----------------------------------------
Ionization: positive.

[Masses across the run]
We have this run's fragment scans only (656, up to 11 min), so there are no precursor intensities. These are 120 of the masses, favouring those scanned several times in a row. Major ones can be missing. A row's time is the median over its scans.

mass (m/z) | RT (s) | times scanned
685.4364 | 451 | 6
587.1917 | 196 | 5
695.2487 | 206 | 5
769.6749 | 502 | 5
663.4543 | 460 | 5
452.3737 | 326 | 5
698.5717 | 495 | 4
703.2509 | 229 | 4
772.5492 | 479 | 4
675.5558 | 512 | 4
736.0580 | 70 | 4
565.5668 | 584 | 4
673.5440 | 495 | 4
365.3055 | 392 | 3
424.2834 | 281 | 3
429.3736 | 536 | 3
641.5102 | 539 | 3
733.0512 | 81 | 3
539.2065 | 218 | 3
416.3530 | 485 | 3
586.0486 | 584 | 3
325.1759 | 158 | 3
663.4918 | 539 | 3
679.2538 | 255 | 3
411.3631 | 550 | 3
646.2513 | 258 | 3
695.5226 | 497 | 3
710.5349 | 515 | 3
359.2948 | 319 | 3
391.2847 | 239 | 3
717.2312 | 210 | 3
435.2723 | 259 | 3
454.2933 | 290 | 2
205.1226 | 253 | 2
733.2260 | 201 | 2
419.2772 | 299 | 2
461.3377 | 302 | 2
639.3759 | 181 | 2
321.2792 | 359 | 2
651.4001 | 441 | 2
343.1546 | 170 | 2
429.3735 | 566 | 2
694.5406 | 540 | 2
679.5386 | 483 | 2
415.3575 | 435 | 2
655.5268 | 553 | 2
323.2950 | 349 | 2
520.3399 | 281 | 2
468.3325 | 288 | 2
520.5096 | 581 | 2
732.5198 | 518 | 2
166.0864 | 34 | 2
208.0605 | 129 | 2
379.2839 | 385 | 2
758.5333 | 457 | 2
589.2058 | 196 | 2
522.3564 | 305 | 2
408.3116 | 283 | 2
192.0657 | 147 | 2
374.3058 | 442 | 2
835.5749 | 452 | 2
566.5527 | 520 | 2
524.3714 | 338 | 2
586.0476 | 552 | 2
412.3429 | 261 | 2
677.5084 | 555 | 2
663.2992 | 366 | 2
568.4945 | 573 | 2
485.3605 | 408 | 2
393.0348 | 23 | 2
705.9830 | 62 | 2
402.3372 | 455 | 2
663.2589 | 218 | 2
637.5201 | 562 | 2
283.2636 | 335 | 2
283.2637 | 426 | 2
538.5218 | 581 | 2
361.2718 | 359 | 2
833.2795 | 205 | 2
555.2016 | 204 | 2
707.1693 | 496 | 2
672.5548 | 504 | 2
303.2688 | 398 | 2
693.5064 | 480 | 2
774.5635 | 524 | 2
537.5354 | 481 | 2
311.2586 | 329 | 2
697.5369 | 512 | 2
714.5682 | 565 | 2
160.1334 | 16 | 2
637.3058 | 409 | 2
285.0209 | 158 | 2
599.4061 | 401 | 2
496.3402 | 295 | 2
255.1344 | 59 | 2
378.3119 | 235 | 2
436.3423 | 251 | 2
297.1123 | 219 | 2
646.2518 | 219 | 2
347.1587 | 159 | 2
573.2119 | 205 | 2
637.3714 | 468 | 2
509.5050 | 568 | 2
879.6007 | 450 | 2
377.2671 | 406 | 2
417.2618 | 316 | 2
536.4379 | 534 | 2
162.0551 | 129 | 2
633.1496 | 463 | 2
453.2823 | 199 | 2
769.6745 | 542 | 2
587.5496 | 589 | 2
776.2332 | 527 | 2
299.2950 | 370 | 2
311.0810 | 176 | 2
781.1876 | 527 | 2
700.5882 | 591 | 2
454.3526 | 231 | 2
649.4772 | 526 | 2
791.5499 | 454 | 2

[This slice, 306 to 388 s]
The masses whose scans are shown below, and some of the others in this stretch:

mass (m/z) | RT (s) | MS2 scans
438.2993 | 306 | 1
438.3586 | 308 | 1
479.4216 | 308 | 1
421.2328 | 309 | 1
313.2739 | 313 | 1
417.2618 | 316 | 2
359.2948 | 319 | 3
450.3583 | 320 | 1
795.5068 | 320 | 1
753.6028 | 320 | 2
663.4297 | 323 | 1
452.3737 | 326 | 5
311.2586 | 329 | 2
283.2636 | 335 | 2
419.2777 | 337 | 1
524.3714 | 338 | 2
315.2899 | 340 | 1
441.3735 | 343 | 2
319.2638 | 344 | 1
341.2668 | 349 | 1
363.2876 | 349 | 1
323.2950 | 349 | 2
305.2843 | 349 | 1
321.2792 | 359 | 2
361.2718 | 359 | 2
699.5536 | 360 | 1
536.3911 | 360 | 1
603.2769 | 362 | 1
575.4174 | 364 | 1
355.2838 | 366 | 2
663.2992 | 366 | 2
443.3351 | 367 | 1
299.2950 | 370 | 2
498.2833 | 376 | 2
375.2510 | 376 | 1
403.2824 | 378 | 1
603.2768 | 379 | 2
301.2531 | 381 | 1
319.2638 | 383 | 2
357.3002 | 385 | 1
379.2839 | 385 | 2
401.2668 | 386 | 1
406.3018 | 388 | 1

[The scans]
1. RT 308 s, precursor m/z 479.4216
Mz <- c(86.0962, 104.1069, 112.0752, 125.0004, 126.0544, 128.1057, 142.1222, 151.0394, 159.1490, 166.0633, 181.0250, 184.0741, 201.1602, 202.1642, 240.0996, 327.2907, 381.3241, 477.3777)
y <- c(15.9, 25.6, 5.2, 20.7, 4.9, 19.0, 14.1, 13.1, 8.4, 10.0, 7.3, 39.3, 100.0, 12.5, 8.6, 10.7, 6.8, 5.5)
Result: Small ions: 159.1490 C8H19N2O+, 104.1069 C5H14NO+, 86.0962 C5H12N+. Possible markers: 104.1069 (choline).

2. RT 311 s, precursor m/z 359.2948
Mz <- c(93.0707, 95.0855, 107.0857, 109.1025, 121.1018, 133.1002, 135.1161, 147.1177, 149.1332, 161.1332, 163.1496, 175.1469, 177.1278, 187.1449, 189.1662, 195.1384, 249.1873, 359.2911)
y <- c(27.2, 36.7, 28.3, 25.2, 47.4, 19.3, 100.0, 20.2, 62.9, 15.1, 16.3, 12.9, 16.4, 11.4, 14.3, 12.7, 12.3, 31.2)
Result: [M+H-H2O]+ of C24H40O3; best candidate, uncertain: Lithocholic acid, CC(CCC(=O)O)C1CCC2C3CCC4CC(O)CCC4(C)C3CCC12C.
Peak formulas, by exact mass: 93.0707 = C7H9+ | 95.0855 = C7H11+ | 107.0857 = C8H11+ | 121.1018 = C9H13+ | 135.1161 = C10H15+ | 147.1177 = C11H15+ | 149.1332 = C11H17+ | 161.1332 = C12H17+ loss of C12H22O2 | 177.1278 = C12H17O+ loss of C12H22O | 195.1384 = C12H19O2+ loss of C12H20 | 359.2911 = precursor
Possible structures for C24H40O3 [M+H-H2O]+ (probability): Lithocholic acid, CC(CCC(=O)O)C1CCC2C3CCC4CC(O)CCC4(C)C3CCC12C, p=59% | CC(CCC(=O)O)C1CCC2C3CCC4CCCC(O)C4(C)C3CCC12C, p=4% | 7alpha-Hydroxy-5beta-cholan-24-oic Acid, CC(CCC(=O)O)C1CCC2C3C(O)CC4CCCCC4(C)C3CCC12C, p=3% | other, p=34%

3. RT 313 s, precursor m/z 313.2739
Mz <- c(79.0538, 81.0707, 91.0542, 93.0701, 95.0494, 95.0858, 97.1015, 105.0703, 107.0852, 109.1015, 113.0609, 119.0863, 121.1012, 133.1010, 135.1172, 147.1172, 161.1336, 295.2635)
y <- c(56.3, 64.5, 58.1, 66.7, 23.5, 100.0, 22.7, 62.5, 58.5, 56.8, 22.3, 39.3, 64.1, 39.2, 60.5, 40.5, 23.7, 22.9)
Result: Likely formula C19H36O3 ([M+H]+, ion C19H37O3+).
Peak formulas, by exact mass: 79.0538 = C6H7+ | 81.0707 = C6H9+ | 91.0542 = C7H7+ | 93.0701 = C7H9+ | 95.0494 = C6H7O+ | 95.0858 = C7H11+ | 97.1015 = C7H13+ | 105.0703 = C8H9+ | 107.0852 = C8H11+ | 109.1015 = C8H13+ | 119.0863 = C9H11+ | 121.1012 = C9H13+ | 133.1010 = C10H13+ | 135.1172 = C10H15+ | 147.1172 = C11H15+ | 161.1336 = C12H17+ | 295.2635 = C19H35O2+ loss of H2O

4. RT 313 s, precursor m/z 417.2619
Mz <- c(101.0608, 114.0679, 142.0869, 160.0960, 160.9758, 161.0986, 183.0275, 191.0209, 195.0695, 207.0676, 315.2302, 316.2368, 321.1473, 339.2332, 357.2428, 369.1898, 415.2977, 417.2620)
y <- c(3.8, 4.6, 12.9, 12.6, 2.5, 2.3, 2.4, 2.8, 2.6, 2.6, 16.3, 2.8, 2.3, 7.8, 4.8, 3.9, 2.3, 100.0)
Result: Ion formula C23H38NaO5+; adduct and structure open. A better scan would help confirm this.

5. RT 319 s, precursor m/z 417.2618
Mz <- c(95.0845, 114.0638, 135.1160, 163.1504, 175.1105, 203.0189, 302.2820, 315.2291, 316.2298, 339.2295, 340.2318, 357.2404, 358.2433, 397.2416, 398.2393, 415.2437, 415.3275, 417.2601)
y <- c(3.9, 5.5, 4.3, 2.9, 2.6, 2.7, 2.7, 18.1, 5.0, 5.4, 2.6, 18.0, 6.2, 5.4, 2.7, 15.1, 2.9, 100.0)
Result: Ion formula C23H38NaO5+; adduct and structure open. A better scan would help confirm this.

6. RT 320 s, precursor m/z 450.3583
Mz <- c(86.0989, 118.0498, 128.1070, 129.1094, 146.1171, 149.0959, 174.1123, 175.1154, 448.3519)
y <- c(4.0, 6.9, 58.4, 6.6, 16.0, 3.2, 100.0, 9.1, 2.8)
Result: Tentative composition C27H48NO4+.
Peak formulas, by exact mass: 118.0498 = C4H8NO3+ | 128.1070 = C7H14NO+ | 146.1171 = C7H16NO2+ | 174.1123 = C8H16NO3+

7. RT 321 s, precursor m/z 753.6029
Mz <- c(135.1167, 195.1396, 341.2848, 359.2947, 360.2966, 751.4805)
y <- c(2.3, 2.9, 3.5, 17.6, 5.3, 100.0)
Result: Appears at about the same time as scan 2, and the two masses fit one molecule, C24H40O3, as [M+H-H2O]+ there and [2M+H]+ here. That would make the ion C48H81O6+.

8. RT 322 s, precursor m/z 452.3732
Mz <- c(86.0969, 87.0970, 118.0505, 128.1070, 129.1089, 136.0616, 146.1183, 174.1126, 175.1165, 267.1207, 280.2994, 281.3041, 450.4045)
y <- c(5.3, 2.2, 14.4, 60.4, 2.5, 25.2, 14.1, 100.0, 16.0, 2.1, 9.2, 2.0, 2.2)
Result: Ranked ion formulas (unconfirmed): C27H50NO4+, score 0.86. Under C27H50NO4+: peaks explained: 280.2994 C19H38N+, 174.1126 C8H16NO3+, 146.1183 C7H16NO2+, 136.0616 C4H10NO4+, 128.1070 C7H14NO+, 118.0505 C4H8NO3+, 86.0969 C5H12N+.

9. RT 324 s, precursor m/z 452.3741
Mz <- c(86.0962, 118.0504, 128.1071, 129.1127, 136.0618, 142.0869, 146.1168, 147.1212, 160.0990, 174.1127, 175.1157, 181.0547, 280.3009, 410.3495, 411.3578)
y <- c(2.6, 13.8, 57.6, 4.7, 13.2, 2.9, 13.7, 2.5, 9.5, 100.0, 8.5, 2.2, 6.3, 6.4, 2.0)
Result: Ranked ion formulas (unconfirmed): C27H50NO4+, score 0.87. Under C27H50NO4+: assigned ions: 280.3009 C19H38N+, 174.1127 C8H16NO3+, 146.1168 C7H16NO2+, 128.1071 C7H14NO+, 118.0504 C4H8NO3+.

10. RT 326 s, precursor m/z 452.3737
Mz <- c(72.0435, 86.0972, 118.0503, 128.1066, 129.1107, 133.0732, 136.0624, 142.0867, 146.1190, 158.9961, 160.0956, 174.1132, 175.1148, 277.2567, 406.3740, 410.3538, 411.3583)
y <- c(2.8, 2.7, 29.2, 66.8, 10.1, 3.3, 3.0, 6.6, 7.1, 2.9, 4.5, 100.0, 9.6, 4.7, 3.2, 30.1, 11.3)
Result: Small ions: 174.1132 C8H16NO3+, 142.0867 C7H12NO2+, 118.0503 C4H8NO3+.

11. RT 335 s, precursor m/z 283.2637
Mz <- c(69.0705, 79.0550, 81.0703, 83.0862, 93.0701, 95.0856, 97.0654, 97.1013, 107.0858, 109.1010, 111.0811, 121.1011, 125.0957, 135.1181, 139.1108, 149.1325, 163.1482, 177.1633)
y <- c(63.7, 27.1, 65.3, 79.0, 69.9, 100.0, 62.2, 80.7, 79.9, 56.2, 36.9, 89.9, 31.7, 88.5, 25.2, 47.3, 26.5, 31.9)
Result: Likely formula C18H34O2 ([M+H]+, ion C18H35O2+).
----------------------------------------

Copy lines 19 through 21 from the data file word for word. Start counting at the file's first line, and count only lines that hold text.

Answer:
424.2834 | 281 | 3
429.3736 | 536 | 3
641.5102 | 539 | 3